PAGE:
Correctly Establishing Postgres Connections in Forked Environments
Last updated November 21, 2022
Table of Contents
By design, connections to Postgres databases are persistent to reduce the performance impact of having to re-establish a connection for every invocation. While this increases the performance of your application it also requires properly establishing the connection, especially in forked environments.
If you’re using a framework or library that uses forked
processes, connections to Postgres (and any other resources) should be
established after the fork completes. This ensures that each forked
process has its own connection and avoids several of the most common
connection errors such as
no connection to the server and
SYSCALL error: EOF detected and
SSL error: decryption failed or bad record mac.
Connection instructions for several common frameworks and libraries are included here.
Database connection pools
When using a fork-based server of any kind, each fork receives its own database connection pool. For this reason, most applications using fork-based web servers receive the best performance when the application-level (for example, Rails, Sequel, or Django) connection pool isn’t used, or used with a pool size of one.
Overuse of database connections can result in lower overall performance, “out of memory” errors reported by the database server, and the database server’s refusal to accept connections from additional clients (connection limit reached).
Applications that are exempt from this advice tend to have been purposefully written to take advantage of or require multiple simultaneous transactions within the context of a single HTTP request.
Ruby on Rails
Important Postgres reconnection bugs have been fixed in ActiveRecord 3.2.9. Previous releases (3.1, 3.0, 2.x) haven’t received these enhancements. If you’re using ActiveRecord 3.2, upgrading to version 3.2.9 or later is recommended.
For previous versions, exiting the process when
propagated from the application is recommended since Heroku will
automatically restart crashed
In a Rails app or an app using
ActiveRecord, add the following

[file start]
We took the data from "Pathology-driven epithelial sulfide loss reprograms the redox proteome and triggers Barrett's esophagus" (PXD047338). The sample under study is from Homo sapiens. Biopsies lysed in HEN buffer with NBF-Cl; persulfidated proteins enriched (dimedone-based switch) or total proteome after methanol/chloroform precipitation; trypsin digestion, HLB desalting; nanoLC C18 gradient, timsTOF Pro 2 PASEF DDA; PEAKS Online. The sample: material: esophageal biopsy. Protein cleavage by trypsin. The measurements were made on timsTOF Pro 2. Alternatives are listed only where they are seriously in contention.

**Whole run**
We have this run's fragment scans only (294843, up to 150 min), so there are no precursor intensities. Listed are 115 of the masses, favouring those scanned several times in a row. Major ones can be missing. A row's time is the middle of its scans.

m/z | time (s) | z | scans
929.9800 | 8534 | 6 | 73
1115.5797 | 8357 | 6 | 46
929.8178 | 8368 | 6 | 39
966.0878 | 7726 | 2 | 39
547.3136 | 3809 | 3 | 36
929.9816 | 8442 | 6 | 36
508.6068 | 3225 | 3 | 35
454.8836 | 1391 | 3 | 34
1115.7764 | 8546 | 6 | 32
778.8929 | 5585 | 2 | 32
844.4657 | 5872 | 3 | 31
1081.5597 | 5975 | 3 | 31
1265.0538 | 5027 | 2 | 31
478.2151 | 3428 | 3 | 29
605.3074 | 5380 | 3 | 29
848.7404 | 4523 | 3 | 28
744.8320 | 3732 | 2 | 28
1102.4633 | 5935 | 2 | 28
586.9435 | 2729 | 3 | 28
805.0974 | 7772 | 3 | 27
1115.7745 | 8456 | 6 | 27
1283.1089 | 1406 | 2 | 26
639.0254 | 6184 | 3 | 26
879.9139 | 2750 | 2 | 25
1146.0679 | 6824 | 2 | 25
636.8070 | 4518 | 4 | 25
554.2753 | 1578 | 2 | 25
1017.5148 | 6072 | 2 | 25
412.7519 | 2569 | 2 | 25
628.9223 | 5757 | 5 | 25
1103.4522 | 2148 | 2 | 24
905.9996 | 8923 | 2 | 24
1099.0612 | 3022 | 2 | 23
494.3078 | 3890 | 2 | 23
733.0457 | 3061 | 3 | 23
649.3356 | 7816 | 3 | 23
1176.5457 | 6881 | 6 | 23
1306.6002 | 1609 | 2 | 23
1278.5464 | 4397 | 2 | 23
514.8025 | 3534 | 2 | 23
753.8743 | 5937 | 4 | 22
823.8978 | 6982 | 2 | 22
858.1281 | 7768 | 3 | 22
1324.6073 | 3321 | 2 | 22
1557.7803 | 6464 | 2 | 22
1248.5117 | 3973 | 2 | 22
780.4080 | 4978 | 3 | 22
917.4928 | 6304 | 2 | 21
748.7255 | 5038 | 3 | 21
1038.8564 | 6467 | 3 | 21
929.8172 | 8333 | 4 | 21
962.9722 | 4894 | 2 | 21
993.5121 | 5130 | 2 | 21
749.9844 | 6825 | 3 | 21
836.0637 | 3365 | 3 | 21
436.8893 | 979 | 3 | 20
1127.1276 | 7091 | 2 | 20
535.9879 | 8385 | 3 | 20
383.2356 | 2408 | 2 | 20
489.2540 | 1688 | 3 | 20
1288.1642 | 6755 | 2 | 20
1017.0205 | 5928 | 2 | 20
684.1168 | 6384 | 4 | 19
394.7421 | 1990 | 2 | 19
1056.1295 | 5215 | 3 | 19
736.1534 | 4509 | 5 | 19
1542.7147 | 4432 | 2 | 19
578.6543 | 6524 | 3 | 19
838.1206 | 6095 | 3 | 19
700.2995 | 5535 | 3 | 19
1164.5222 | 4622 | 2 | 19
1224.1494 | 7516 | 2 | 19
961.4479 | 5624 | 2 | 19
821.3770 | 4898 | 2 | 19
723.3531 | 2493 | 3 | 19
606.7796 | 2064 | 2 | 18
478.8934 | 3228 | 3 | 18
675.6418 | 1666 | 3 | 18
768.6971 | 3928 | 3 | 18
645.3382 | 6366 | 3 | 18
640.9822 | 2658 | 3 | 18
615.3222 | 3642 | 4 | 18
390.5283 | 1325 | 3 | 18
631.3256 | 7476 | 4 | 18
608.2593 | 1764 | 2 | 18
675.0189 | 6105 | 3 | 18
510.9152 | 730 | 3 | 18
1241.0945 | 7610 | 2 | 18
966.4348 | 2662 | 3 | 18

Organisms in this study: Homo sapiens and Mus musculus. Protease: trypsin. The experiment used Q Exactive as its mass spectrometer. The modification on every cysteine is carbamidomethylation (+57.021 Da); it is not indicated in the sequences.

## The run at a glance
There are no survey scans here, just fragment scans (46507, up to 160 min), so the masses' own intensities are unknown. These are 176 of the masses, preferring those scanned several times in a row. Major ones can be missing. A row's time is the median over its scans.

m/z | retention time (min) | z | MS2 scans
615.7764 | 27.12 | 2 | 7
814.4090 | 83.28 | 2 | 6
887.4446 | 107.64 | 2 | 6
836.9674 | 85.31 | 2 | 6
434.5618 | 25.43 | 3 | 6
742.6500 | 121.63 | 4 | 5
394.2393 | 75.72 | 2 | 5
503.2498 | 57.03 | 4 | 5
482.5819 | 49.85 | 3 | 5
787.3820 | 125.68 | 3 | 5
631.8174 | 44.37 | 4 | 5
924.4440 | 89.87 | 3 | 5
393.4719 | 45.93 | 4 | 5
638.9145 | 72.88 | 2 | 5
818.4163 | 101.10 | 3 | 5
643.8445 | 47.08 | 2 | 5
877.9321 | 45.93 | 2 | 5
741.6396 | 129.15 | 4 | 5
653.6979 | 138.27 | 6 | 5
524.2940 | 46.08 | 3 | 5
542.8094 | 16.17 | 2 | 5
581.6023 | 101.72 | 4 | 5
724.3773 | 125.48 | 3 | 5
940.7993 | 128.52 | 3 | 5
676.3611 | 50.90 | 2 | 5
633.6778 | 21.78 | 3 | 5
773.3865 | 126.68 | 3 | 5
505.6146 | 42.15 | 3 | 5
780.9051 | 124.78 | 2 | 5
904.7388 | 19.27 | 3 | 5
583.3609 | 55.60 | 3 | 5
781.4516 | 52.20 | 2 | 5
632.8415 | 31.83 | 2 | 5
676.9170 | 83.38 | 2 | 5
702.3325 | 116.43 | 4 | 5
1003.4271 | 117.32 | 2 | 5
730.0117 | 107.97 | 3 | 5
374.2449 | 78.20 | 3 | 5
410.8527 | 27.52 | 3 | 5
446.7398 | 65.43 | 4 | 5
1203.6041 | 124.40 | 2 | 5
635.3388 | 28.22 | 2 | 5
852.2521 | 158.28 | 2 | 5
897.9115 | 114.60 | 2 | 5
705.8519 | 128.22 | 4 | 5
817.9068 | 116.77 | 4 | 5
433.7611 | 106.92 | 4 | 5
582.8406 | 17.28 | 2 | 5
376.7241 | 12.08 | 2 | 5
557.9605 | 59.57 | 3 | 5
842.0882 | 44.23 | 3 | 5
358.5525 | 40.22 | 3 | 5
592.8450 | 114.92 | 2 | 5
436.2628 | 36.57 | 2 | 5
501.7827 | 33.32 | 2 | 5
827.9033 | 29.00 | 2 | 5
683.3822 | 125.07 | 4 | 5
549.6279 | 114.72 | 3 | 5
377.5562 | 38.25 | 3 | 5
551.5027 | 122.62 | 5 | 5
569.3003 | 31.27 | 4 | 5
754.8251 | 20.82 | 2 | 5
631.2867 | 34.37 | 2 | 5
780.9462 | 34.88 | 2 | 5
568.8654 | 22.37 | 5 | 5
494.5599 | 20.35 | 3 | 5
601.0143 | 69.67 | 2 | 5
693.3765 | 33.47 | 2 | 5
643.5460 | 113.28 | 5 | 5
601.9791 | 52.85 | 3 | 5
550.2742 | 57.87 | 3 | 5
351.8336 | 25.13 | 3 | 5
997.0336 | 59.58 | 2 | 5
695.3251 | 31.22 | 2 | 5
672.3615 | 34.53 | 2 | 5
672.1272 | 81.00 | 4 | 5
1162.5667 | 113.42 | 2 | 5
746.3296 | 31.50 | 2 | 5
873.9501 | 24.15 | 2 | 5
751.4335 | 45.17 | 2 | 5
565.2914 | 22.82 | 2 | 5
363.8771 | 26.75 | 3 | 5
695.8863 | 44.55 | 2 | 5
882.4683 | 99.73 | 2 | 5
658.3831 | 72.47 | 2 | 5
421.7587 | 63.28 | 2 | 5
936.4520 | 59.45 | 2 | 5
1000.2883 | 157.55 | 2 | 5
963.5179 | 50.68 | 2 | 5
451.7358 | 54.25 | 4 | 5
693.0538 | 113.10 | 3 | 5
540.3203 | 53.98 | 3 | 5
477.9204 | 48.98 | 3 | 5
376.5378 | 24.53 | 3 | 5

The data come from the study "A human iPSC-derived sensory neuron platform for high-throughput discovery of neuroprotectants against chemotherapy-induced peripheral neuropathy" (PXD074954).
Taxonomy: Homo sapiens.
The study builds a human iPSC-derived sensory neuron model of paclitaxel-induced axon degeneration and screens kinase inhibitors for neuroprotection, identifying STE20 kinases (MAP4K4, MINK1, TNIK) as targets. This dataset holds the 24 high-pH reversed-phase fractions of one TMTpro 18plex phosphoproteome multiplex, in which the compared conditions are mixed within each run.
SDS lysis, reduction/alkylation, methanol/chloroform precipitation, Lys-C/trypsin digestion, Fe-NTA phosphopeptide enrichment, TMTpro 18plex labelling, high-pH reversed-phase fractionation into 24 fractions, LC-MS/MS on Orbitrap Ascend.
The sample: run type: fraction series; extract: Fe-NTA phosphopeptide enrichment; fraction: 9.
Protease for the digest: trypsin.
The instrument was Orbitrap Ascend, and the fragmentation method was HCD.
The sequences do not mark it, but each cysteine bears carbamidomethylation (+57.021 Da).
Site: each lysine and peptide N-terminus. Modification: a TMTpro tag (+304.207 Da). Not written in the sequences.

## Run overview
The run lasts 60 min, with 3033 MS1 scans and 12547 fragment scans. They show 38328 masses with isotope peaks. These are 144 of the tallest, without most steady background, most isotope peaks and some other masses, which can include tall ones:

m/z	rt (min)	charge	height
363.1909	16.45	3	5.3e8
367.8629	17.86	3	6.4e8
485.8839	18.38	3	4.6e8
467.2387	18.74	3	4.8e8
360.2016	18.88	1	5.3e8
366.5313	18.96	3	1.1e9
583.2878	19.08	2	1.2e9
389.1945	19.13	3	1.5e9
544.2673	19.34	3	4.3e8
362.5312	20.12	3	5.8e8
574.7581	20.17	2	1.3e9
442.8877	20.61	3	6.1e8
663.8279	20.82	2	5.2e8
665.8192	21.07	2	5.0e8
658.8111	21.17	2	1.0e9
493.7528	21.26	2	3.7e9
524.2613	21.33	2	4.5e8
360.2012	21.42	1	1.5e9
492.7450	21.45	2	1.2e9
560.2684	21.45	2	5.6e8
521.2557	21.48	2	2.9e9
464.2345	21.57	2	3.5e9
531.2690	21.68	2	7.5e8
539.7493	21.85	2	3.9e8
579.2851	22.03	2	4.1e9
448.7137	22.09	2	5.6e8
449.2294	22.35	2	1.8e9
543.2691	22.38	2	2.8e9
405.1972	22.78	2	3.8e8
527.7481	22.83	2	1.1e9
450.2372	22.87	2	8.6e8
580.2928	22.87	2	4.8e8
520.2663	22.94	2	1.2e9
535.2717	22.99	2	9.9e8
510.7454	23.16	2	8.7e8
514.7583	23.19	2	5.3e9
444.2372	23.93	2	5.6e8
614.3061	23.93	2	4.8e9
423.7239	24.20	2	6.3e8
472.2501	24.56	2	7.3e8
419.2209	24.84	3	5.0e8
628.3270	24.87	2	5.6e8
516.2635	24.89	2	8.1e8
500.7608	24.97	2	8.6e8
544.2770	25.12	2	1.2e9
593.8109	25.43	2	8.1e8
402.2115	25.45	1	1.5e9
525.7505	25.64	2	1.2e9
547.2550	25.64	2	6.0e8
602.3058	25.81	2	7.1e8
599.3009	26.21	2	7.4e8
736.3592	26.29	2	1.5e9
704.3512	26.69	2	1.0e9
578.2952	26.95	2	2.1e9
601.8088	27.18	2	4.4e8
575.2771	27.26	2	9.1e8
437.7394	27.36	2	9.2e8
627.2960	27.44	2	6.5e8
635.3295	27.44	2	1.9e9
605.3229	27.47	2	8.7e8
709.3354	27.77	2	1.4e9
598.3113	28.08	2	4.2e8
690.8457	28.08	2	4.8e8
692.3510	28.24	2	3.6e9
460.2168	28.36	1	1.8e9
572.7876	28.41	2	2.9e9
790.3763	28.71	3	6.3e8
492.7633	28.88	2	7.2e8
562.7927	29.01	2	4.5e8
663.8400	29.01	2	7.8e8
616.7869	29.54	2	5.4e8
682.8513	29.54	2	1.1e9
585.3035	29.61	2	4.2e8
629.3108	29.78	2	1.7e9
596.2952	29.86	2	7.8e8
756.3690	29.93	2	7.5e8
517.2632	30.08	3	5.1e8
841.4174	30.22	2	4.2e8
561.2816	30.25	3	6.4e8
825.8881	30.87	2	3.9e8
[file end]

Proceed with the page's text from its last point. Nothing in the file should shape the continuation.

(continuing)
after_fork blocks in
before_fork do |server, worker| Signal.trap 'TERM' do puts 'Unicorn master intercepting TERM and sending myself QUIT instead' Process.kill 'QUIT', Process.pid end defined?(ActiveRecord::Base) and ActiveRecord::Base.connection.disconnect! end after_fork do |server, worker| Signal.trap 'TERM' do puts 'Unicorn worker intercepting TERM and doing nothing. Wait for master to sent QUIT' end defined?(ActiveRecord::Base) and ActiveRecord::Base.establish_connection( Rails.application.config.database_configuration[Rails.env] ) end
Resque Ruby queuing
Resque uses forking to create new worker processes. The main process connection should be disconnected before forking (to avoid consuming unnecessary resources) while worker connections should be established after the fork occurs.
You can specify this behavior by cleaning up and re-establishing connections in an initializer:
Resque.before_fork do defined?(ActiveRecord::Base) and ActiveRecord::Base.connection.disconnect! end Resque.after_fork do defined?(ActiveRecord::Base) and ActiveRecord::Base.establish_connection end
Sidekiq uses threads to handle many jobs at the same time in the same process. To prevent sharing of connections you must configure the Sidekiq server to correctly establish its own connection.
You can specify this behavior by cleaning up and re-establishing connections in a Sidekiq initializer:
Disabling New Relic EXPLAIN
The current implementation of New Relic auto-
EXPLAIN can cause one
extra database connection to be used per fork. For high-volume
applications that cannot tolerate the extra connection, it may be
worthwhile to disable the automatic
EXPLAIN feature of New Relic. For instructions about how to do this, see the New Relic documentation in Manually changing your configuration.
As an alternative, if you’re using Postgres 9.2 or later, consider using
pg_stat_statements. Useful in its own right, it can also help mitigate
some of the loss in visibility caused by disabling New Relic’s